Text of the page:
For the upgrade process, you must download and extract a new version of the Directory Server .zip file on the server that will be updated. In addition, you must run the update utility with the --serverRoot or -R option value from the new root server pointing to the installation that will be upgraded.


Consider the following when planning for and upgrading replicating servers:

  • The upgrading process affects only the server being upgraded. The process does not alter the configuration of other servers.
  • The update tool verifies that the Java version installed meets the new server requirements. Before running the tool, install the Java version that is supported by the new server.
  • For precautionary measures, backup the user data userRoot before an upgrade. Restoring from a backup might be necessary if all other servers in the replication topology have been upgraded and a database or encoding change in the new server version prevents the database from being used with the older server version. The update and revert-update utilities issue a warning when this is the case.
  • Temporarily raise the replication purge delay for all servers in the topology to cover the expected downtime for maintenance. This results in a temporary increase in disk usage for the replicationChanges database stored in <server-root>/changelogDb.
  • Replication does not need to be disabled on a server before an upgrade.
  • Make sure upgraded servers are working as expected before upgrading the last server in the topology.
  • After all replicating servers are upgraded, enable new features.

For additional considerations, see the Planning your upgrade guide.

Considerations when upgrading to


If you plan to upgrade servers using a mixed-version environment where one version is earlier than 7.0 and some of the servers are still using the admin backend while others have been updated to the topology registry, do not attempt to make size changes to the topology. You cannot remove any existing servers (using dsreplication disable) or add new servers (using dsreplication enable) when in this transitional state of partially-updated servers. When a topology has been completely migrated to a 7.0 or later version with the topology registry, changes to the topology size are allowed, even in mixed-version environments (for example, mixed 7.3 and 8.3).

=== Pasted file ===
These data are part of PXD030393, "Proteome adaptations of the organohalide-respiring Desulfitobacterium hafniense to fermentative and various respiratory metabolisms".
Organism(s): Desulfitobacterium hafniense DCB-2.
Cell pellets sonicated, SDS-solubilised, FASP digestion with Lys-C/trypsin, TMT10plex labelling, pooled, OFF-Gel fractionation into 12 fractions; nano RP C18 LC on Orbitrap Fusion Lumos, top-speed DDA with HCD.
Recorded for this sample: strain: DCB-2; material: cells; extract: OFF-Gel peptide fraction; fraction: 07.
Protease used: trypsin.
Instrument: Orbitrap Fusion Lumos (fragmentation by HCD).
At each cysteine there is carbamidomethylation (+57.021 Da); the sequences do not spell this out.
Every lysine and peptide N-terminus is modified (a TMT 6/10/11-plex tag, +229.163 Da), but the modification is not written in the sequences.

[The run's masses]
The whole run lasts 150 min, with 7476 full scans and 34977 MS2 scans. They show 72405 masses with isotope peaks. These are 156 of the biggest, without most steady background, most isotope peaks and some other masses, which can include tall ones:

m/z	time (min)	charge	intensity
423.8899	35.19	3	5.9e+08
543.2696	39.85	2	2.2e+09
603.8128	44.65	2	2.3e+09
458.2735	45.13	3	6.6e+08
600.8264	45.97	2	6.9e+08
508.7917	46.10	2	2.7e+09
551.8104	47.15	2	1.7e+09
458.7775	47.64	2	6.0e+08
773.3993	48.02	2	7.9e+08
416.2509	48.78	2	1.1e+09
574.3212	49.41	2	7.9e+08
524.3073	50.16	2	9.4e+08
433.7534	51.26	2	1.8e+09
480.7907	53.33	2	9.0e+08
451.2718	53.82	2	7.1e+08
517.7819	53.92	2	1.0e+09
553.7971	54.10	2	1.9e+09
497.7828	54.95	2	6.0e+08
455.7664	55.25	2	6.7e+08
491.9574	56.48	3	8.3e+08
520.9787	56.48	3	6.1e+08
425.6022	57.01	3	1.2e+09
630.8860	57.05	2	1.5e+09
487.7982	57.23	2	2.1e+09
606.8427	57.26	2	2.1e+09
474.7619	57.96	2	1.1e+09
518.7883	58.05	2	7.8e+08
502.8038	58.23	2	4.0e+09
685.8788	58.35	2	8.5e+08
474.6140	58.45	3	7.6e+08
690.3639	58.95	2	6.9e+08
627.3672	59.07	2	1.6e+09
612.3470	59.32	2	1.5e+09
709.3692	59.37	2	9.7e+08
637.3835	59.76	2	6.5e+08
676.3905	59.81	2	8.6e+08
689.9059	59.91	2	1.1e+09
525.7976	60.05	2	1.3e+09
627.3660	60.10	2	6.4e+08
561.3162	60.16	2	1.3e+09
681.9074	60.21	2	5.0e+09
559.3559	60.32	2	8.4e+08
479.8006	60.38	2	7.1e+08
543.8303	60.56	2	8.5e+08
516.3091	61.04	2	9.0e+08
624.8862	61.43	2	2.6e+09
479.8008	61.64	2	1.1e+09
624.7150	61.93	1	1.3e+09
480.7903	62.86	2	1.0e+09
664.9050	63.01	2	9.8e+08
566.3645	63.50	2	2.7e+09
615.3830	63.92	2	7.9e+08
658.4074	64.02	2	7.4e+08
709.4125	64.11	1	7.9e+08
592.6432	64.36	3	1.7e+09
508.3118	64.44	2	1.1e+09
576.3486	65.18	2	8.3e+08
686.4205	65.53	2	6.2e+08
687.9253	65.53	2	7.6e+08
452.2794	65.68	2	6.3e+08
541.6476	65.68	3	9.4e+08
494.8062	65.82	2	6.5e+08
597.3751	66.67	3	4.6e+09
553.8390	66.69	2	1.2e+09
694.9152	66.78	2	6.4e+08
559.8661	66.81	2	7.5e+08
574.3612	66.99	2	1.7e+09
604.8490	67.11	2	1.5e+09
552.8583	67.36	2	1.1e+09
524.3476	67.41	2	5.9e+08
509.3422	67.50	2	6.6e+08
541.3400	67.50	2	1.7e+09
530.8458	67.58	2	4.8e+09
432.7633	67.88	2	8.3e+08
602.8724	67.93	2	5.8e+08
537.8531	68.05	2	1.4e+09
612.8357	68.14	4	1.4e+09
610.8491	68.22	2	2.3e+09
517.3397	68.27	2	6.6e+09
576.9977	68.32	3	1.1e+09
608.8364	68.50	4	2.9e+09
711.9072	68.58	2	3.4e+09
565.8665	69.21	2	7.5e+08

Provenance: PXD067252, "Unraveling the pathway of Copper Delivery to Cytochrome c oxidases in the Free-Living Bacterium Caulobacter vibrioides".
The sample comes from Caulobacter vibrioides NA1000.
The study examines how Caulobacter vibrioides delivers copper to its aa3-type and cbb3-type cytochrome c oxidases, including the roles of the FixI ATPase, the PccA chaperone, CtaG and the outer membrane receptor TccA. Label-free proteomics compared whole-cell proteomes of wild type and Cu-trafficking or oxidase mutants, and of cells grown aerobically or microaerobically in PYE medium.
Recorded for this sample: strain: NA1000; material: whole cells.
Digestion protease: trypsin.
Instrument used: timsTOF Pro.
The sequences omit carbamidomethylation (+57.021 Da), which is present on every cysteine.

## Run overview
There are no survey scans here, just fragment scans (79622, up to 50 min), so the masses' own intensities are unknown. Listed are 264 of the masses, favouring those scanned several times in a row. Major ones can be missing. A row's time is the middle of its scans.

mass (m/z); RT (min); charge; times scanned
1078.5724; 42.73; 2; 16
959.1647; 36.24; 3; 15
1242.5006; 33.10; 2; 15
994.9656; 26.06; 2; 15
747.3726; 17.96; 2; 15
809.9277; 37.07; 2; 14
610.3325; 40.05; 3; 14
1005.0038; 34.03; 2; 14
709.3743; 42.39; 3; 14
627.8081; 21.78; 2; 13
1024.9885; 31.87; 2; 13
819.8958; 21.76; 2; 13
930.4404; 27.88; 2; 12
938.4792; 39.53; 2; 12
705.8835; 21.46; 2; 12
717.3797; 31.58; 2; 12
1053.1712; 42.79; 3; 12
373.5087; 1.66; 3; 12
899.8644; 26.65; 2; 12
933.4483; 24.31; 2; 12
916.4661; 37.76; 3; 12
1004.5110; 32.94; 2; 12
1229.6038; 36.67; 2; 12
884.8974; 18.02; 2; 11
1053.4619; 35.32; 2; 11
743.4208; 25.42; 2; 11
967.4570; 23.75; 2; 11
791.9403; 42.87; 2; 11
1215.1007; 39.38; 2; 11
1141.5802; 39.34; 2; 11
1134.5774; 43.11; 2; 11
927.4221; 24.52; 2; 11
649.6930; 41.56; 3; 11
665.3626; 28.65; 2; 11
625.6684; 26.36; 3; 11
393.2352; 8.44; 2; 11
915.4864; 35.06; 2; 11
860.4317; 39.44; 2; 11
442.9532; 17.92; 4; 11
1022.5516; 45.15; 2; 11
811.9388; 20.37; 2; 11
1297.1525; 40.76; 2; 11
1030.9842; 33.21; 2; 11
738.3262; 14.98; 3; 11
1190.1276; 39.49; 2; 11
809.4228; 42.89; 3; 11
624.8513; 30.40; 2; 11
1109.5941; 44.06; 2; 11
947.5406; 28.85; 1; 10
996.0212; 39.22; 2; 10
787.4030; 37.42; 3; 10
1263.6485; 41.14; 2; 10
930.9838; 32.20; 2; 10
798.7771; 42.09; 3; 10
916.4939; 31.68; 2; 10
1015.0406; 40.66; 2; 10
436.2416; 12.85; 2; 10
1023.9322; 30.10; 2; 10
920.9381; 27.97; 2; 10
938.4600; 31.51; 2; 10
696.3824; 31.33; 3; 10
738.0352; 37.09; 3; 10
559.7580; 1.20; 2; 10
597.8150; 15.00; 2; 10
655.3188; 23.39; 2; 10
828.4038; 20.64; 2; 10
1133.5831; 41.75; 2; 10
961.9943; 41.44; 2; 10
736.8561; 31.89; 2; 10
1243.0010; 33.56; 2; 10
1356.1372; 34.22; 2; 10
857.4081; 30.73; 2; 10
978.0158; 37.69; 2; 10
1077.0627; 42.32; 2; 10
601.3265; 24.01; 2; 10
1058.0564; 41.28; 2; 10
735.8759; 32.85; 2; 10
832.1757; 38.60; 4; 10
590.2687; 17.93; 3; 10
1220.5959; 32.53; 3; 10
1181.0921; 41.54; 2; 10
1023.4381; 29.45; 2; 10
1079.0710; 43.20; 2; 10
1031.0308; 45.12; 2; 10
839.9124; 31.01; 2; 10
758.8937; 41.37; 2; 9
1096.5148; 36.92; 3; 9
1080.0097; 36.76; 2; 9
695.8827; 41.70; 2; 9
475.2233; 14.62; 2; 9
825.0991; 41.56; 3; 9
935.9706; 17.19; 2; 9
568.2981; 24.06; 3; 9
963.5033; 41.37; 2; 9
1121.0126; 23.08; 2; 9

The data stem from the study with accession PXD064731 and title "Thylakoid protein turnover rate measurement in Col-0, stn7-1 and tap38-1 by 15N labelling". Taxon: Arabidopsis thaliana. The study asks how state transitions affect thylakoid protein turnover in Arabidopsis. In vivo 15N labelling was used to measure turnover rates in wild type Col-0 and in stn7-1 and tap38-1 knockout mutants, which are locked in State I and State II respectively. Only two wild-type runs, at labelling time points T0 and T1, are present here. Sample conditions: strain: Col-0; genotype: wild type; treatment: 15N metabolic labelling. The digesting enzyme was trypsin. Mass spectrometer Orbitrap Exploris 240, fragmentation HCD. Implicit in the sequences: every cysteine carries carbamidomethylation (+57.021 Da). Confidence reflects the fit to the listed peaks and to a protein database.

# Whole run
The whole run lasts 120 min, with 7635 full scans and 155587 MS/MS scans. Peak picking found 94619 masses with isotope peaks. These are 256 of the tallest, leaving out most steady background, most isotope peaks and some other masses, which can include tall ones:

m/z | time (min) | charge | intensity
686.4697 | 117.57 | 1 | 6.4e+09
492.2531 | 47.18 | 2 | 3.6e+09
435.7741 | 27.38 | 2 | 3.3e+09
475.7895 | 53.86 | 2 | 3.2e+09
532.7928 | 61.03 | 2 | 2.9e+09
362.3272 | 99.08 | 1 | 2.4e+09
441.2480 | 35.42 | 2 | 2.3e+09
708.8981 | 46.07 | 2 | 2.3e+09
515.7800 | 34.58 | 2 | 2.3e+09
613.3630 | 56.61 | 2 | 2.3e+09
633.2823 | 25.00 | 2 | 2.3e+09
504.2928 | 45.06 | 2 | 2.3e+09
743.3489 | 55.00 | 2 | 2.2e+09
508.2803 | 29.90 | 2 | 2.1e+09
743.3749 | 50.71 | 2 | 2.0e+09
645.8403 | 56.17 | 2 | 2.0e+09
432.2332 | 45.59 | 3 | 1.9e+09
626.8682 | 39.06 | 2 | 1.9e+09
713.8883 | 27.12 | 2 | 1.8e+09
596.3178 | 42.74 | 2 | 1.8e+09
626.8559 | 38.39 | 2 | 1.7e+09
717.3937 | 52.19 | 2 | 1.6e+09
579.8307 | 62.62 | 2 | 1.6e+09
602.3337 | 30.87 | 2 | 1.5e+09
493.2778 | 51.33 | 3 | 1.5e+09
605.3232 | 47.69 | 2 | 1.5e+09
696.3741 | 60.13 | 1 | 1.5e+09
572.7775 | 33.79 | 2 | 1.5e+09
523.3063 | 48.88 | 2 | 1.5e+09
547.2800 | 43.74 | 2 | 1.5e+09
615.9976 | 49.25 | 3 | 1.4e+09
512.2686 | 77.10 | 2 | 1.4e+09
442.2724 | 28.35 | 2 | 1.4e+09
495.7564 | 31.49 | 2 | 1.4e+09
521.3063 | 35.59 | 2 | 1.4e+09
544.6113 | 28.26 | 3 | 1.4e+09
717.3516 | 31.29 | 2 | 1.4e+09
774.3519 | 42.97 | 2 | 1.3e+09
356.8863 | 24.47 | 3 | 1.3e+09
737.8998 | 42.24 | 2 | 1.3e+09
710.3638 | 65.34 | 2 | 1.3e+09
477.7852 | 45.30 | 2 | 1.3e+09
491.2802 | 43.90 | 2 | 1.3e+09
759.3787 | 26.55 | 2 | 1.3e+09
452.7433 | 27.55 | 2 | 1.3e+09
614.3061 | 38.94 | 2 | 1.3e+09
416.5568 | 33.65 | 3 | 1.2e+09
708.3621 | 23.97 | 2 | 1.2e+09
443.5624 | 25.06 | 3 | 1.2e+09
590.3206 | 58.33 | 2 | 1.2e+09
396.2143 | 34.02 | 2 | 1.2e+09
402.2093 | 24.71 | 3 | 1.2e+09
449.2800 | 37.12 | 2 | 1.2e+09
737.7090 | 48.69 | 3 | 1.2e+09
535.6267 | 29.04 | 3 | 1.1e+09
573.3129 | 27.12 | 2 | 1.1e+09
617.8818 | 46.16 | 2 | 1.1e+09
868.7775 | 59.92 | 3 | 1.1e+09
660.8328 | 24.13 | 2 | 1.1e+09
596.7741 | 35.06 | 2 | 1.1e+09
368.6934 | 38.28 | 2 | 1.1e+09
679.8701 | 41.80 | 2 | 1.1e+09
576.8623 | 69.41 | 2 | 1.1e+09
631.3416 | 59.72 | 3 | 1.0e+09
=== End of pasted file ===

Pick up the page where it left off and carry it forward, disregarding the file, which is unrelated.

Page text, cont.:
RFC 8996 has just been released, which officially deprecates the TLSv1 and TLSv.1.1 protocols and explicitly states that these MUST NOT be used. Per this specification, only TLSv1.2 and TLSv1.3 are considered acceptable for use. Therefore, for this release, TLSv1 and TLSv.1.1 are disabled by default. Disabling support for TLSv1 and TLSv1.1 does not prevent these protocols from being used, it only disables them by default. Support for these legacy protocols can be re-enabled in the configuration if necessary. Also, support for TLS cipher suites that use the SHA-1 message digest is being deprecated, as SHA-1 is no longer considered secure. We are also deprecating support for TLS cipher suites that use RSA key exchange because these do not provide forward secrecy.

Changes to entries made by the clients using the SCIMv2 API will now have the actual user ID, making the request stored in the access and audit logs. By default, the server will continue to use the "SCIM2 Servlet" user as the authorization identity for all SCIM2 requests, and the DN of thist user will be recorded in the access log and in the creatorsName and modifiersName attributes. If you want to change this behavior, change the value of the map-access-tokens-to-local-users property from disabled to either optional or required. This will cause the server to map the token to a local user, and if the mapping is successful, the mapped user's DN will be used as the authorization identity for the operations.